The new Miss USA regulates US nuclear power plants


Miss District of Columbia Kara McCullough reacts after being crowned 2017 Miss USA.

Miss District of Columbia Kara McCullough reacts after being crowned 2017 Miss USA.


David Becker/Reuters

The Miss USA pageant on Sunday touted American diversity, and chose an African American chemist with the Nuclear Regulatory Commission to wear the crown.

Kara McCullough from the District of Columbia will go on to represent the United States at the Miss Universe contest.

"We regulate nuclear power plants. And I have a personal community outreach program called science exploration for kids," said McCullough, 25.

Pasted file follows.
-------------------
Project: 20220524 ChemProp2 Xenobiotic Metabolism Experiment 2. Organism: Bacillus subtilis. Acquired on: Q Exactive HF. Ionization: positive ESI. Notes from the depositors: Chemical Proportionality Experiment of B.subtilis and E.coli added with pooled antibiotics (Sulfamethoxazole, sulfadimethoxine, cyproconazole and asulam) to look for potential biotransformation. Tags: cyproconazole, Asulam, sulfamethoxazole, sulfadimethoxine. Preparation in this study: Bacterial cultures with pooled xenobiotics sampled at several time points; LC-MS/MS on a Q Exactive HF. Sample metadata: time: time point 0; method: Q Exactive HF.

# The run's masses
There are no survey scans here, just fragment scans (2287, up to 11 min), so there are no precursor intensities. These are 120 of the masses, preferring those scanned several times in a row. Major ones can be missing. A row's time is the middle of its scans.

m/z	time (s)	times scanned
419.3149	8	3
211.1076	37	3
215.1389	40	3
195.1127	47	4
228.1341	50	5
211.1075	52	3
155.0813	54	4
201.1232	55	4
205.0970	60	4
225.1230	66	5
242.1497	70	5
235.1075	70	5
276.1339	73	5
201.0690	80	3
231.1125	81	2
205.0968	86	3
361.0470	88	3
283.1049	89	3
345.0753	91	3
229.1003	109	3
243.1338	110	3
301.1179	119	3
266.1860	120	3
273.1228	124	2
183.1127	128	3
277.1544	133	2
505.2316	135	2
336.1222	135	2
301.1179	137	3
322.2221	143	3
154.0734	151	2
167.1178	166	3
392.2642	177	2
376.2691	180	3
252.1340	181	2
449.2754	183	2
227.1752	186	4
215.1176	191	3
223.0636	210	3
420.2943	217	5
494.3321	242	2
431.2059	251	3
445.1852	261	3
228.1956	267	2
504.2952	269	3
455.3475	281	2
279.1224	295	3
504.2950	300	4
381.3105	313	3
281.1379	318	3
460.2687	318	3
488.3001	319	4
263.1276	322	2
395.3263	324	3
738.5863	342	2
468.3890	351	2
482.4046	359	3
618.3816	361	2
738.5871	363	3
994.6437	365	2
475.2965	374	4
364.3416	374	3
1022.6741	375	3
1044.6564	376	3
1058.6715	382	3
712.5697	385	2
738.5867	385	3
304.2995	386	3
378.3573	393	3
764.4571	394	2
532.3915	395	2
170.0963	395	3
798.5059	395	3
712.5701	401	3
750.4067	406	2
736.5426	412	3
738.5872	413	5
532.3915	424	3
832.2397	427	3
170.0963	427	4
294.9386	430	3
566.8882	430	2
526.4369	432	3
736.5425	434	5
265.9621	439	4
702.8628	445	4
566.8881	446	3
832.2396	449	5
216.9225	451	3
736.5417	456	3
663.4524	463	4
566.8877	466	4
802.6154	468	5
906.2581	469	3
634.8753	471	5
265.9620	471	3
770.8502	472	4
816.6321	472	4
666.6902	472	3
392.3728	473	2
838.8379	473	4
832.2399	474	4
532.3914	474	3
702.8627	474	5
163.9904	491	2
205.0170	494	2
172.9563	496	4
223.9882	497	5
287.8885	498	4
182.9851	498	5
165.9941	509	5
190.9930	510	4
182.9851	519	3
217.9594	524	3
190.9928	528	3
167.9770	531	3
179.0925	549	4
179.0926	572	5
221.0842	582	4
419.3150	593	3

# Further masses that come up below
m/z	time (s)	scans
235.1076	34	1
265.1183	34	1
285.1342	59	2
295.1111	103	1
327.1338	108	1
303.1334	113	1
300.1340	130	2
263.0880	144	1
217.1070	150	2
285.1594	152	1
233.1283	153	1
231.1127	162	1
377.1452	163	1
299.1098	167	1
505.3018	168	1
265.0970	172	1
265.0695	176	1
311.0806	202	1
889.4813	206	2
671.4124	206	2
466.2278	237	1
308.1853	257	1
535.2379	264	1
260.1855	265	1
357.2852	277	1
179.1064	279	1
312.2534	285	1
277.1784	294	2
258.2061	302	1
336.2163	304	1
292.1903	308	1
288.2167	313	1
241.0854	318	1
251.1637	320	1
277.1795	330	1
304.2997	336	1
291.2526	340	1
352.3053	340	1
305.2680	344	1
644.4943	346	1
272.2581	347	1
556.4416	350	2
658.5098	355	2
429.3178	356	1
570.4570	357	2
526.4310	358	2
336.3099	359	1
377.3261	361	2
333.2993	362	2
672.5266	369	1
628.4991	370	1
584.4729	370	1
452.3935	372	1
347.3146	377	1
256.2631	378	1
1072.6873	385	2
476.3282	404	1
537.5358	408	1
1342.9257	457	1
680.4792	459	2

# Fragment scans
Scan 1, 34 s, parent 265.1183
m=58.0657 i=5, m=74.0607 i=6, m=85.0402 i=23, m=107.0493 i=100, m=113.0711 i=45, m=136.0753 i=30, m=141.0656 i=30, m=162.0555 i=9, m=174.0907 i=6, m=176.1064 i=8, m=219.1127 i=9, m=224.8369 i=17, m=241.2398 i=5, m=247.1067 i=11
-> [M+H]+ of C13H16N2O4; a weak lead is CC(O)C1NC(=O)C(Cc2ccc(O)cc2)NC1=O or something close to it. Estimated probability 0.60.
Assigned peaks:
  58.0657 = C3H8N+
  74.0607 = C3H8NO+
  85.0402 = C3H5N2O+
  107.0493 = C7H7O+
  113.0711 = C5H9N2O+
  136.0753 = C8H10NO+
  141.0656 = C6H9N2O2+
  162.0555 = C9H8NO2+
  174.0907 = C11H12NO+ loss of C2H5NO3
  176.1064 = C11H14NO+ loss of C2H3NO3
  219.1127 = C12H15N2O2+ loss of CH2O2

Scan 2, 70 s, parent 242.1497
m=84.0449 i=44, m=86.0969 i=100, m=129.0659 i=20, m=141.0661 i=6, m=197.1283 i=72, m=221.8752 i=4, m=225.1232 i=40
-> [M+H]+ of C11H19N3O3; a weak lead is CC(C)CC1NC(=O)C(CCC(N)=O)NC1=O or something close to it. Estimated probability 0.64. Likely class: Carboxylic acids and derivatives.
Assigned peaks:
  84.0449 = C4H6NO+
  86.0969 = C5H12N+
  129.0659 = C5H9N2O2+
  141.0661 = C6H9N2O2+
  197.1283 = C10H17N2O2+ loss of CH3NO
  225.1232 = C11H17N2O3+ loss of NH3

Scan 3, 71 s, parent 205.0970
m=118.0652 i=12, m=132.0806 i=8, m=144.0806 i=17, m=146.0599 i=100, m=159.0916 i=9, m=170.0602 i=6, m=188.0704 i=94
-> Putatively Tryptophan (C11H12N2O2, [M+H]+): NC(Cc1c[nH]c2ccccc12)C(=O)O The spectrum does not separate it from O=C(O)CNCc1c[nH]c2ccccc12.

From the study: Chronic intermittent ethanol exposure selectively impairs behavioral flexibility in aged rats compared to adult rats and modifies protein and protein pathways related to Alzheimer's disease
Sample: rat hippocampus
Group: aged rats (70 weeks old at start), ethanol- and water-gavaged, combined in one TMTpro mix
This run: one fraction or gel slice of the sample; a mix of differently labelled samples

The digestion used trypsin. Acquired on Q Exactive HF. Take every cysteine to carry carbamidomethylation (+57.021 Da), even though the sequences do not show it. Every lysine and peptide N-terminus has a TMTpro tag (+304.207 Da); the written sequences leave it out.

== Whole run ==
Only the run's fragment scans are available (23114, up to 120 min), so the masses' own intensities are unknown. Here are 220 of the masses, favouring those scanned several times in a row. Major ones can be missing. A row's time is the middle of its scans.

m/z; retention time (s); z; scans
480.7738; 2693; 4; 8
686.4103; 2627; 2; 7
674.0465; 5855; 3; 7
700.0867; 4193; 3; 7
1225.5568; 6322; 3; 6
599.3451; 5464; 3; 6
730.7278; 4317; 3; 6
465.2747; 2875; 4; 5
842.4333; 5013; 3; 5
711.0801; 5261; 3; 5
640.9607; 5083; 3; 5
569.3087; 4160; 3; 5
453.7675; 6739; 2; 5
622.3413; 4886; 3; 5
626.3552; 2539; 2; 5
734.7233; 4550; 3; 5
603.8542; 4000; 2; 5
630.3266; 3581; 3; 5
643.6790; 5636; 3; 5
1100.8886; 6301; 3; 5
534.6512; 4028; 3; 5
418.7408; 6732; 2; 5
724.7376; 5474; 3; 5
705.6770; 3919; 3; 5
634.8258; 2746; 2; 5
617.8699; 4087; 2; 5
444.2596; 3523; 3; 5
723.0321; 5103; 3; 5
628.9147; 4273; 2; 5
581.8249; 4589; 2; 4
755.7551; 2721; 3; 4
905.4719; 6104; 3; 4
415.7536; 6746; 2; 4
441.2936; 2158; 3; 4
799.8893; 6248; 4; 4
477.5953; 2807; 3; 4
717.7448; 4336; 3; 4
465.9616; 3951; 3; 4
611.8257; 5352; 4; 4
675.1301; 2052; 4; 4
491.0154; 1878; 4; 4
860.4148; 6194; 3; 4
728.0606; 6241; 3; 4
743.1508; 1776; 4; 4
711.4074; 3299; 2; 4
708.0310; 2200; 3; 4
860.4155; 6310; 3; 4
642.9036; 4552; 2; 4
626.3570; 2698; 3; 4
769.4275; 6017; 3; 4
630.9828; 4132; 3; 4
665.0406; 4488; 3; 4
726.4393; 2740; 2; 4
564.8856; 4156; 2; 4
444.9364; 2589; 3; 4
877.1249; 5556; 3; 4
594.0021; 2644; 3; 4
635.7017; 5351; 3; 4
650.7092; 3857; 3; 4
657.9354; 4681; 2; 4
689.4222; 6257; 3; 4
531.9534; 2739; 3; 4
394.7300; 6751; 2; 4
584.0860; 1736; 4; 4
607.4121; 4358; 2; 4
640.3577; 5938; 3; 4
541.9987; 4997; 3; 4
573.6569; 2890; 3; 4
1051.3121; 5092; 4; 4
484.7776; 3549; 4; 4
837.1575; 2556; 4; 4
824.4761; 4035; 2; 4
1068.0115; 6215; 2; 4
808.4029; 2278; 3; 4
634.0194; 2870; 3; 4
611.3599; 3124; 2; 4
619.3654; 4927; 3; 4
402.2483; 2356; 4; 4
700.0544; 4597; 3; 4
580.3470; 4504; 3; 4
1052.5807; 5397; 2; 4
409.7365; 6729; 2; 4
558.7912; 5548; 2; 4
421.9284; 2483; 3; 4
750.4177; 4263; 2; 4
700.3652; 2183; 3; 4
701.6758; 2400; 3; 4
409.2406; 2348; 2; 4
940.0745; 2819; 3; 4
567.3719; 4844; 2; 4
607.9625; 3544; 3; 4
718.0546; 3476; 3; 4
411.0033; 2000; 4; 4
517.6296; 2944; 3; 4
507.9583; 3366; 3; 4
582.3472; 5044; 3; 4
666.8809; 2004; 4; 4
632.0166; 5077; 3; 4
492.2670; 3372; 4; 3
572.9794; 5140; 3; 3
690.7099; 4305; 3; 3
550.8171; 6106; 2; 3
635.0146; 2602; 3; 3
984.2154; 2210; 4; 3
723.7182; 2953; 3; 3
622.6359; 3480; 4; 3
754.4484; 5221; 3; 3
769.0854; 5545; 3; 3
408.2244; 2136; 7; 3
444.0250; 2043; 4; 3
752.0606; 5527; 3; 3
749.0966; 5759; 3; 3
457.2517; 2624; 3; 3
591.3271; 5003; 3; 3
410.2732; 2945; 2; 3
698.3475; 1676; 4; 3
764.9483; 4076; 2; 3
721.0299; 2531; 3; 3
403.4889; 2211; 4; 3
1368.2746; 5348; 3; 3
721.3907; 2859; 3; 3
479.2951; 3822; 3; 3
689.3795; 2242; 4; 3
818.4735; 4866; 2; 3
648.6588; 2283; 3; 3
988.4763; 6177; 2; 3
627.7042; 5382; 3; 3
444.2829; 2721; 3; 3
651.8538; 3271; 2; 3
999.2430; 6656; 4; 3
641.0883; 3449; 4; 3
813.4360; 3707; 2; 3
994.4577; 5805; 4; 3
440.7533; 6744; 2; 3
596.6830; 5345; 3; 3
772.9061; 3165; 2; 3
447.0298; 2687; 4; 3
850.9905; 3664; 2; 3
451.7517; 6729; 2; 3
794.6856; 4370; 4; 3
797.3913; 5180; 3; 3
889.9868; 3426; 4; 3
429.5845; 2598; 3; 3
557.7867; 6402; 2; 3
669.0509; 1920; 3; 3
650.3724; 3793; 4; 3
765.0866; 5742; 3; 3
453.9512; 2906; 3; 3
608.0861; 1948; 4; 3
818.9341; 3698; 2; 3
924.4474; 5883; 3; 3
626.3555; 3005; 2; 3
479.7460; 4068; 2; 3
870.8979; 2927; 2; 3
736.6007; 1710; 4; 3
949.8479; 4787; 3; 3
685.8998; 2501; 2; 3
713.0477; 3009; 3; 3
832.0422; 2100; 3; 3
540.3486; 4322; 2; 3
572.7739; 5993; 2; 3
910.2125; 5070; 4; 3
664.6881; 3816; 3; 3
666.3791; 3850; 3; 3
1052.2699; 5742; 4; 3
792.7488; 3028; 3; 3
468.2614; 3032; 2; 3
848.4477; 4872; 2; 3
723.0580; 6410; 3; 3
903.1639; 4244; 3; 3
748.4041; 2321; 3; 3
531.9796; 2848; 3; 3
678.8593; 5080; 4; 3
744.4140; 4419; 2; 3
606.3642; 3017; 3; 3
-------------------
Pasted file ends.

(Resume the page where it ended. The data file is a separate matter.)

McCullough was born in Italy and also lived in Japan, South Korea and Hawaii. She was raised in the southern US state of Virginia.

As Miss USA "my plan is to inspire and encourage so many children and women (to enter) the science, technology, engineering and mathematics fields," she said.

The pageant included a field of five new immigrants who spoke on air about the importance of diversity — as if to refute US President Donald Trump's less than welcoming stand toward some immigrants and refugees.

Indeed, the runner up was Chhavi Verg, Miss New Jersey, who was born in India and speaks Hindi and Spanish.

The 2016 Miss USA, Deshauna Barber, also represented DC.

The Miss USA and Miss Universe pageants for years were co-owned by Trump.

However in June 2015 the NBC network severed its ties with the now president after his offensive comments on Mexican immigrants. Following legal action Trump sold his stake in the pageants to a talent management group.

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